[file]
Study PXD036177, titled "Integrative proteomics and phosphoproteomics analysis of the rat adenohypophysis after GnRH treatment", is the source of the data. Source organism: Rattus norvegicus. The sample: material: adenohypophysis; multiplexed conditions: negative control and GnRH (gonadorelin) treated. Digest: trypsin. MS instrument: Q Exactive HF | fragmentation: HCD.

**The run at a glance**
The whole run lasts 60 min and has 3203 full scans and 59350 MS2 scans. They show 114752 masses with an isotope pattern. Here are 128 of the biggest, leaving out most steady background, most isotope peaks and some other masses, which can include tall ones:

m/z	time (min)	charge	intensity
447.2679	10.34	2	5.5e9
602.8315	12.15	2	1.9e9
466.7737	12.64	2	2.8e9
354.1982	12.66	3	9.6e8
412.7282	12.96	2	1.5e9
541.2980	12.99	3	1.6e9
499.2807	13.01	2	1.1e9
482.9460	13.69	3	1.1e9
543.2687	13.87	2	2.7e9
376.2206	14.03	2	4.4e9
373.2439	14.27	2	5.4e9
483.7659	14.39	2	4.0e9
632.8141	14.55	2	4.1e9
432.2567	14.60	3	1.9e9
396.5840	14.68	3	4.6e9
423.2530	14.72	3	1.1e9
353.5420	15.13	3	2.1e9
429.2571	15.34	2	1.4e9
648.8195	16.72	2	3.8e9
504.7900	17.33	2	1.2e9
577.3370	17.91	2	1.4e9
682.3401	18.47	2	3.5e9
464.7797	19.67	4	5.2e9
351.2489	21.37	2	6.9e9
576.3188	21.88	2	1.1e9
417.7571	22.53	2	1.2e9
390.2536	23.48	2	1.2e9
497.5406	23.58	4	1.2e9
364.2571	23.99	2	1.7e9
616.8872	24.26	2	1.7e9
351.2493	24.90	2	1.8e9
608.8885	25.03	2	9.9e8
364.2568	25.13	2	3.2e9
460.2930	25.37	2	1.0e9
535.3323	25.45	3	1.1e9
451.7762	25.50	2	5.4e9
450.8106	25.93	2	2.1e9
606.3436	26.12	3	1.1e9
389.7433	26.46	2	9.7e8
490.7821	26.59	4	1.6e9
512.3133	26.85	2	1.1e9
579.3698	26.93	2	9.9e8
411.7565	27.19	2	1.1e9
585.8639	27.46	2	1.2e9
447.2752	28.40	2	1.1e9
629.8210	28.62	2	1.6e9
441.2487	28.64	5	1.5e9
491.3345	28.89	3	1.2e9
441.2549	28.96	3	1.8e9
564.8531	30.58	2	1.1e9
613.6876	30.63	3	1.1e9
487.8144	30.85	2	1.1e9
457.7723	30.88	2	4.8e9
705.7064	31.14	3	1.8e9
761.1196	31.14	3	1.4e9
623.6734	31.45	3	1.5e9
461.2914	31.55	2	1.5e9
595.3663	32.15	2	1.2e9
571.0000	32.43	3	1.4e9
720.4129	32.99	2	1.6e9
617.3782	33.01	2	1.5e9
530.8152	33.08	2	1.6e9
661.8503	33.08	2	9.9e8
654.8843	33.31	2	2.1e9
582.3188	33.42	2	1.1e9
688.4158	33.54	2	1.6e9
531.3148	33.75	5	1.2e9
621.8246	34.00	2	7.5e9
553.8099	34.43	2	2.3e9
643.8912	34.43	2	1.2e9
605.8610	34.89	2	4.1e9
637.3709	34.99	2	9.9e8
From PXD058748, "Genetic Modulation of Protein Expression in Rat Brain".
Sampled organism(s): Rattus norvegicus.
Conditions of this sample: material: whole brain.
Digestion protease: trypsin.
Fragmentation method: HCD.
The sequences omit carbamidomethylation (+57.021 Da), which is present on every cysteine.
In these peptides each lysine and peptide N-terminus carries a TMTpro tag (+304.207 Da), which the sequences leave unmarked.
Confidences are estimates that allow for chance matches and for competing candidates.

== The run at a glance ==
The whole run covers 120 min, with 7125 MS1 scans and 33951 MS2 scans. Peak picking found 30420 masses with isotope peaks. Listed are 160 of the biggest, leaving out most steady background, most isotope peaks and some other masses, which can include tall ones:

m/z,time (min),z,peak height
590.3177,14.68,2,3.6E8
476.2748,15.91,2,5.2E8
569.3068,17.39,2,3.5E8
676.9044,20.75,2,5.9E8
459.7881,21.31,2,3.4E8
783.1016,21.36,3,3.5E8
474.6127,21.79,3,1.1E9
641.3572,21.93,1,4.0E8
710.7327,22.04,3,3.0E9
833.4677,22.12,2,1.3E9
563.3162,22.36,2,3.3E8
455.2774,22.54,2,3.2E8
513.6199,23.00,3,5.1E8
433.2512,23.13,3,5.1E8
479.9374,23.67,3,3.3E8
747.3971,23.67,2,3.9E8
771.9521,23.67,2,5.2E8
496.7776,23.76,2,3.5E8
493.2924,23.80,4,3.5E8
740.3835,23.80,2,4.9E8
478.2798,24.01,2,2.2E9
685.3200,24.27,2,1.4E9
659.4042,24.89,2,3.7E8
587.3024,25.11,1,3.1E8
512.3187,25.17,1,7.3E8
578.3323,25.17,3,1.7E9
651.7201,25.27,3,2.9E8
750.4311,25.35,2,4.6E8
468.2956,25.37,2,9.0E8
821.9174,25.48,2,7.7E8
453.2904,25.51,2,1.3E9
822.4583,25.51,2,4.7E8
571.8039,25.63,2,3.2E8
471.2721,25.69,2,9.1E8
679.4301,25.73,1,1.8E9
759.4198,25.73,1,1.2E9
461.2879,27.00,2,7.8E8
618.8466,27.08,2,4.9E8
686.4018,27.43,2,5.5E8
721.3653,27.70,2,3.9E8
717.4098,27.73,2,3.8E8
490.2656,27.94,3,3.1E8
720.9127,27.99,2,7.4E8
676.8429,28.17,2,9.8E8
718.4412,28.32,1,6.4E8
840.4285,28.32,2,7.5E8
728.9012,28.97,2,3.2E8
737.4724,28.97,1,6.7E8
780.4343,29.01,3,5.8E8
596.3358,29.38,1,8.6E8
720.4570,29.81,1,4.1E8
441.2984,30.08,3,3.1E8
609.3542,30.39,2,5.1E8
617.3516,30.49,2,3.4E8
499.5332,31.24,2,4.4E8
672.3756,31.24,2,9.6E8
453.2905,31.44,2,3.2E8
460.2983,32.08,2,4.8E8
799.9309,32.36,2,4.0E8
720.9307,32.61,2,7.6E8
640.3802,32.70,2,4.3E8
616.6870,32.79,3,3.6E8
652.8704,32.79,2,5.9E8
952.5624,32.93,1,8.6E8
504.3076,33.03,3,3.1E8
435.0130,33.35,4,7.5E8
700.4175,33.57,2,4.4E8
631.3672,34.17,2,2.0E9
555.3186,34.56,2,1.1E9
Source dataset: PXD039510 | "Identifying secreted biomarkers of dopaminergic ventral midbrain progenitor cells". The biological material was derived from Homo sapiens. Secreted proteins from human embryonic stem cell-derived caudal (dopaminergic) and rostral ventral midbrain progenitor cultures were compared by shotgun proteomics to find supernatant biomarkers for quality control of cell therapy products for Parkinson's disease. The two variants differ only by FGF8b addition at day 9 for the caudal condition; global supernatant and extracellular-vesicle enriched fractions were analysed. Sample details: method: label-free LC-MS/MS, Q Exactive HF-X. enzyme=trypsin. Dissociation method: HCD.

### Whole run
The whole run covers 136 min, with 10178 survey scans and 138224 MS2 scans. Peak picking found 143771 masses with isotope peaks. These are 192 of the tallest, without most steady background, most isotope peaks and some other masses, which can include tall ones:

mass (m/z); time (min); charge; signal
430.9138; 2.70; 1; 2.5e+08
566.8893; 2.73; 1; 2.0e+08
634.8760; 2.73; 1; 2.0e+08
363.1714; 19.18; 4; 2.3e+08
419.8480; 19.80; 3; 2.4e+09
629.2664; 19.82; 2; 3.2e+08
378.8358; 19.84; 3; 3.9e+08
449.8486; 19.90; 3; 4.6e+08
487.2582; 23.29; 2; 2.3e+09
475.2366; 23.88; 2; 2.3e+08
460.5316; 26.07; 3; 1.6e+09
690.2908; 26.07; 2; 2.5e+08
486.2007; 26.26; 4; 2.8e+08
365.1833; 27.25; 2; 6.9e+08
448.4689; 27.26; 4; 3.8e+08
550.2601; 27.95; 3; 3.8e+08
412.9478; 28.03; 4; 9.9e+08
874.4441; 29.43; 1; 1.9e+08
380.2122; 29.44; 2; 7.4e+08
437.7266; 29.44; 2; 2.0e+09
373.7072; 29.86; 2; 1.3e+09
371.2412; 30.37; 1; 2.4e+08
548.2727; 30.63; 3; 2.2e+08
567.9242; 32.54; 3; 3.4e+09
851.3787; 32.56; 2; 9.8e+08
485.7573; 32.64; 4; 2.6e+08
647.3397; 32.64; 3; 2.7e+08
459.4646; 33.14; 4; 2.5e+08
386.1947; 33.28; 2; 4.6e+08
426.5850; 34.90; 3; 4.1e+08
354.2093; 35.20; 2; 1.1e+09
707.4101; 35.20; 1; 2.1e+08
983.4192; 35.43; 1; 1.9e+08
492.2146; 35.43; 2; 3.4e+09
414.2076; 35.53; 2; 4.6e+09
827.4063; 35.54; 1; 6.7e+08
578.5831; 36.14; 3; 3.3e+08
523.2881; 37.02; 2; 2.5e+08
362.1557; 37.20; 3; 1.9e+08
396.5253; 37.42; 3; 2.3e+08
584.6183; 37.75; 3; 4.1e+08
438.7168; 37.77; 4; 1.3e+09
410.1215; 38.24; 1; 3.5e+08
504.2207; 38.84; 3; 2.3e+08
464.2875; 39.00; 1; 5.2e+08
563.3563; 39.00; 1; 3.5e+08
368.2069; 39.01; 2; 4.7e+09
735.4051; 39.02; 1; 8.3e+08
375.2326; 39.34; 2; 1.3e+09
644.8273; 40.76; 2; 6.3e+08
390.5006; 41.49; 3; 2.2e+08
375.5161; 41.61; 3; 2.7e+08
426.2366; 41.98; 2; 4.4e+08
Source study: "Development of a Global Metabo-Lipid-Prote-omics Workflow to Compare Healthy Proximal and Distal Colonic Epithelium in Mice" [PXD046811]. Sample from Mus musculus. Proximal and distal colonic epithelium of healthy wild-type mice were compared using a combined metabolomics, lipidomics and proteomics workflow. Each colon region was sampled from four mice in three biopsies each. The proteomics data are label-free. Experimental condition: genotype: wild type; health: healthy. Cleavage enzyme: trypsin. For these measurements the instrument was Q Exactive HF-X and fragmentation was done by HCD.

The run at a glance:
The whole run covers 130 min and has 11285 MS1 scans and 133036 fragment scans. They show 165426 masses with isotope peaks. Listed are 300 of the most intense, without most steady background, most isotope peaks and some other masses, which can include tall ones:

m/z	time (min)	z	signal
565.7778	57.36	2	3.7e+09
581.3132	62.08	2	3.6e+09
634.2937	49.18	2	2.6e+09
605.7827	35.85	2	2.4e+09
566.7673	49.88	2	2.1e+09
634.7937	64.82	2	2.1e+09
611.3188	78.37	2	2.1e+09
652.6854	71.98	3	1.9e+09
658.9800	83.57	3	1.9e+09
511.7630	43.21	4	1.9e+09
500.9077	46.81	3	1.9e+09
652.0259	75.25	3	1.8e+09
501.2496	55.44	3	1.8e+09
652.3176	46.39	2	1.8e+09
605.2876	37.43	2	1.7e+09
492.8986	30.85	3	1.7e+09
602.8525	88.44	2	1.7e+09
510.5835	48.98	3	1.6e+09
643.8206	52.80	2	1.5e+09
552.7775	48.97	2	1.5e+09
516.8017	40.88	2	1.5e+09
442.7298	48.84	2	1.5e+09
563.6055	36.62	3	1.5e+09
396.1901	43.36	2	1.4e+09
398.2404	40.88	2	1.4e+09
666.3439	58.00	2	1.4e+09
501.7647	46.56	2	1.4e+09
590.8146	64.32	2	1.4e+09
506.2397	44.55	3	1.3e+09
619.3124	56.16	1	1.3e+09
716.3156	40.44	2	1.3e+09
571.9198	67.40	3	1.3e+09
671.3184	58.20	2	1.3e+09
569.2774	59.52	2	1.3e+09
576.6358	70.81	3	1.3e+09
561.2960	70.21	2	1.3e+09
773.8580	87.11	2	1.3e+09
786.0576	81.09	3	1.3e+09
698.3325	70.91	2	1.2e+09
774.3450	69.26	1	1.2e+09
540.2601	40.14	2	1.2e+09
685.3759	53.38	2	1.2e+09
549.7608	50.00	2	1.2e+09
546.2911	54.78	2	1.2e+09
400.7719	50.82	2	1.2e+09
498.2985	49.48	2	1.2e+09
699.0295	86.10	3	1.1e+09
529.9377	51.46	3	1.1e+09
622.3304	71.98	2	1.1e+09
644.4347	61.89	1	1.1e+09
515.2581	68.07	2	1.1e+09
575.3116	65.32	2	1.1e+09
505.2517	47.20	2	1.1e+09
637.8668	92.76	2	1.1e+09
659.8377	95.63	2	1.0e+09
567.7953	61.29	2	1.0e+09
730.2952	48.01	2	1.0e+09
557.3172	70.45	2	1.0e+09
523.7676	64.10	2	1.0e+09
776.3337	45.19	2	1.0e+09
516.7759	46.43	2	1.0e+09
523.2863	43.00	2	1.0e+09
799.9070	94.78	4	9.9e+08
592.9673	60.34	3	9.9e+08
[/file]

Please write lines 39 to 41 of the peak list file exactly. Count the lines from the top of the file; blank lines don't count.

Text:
535.3323	25.45	3	1.1e9
451.7762	25.50	2	5.4e9
450.8106	25.93	2	2.1e9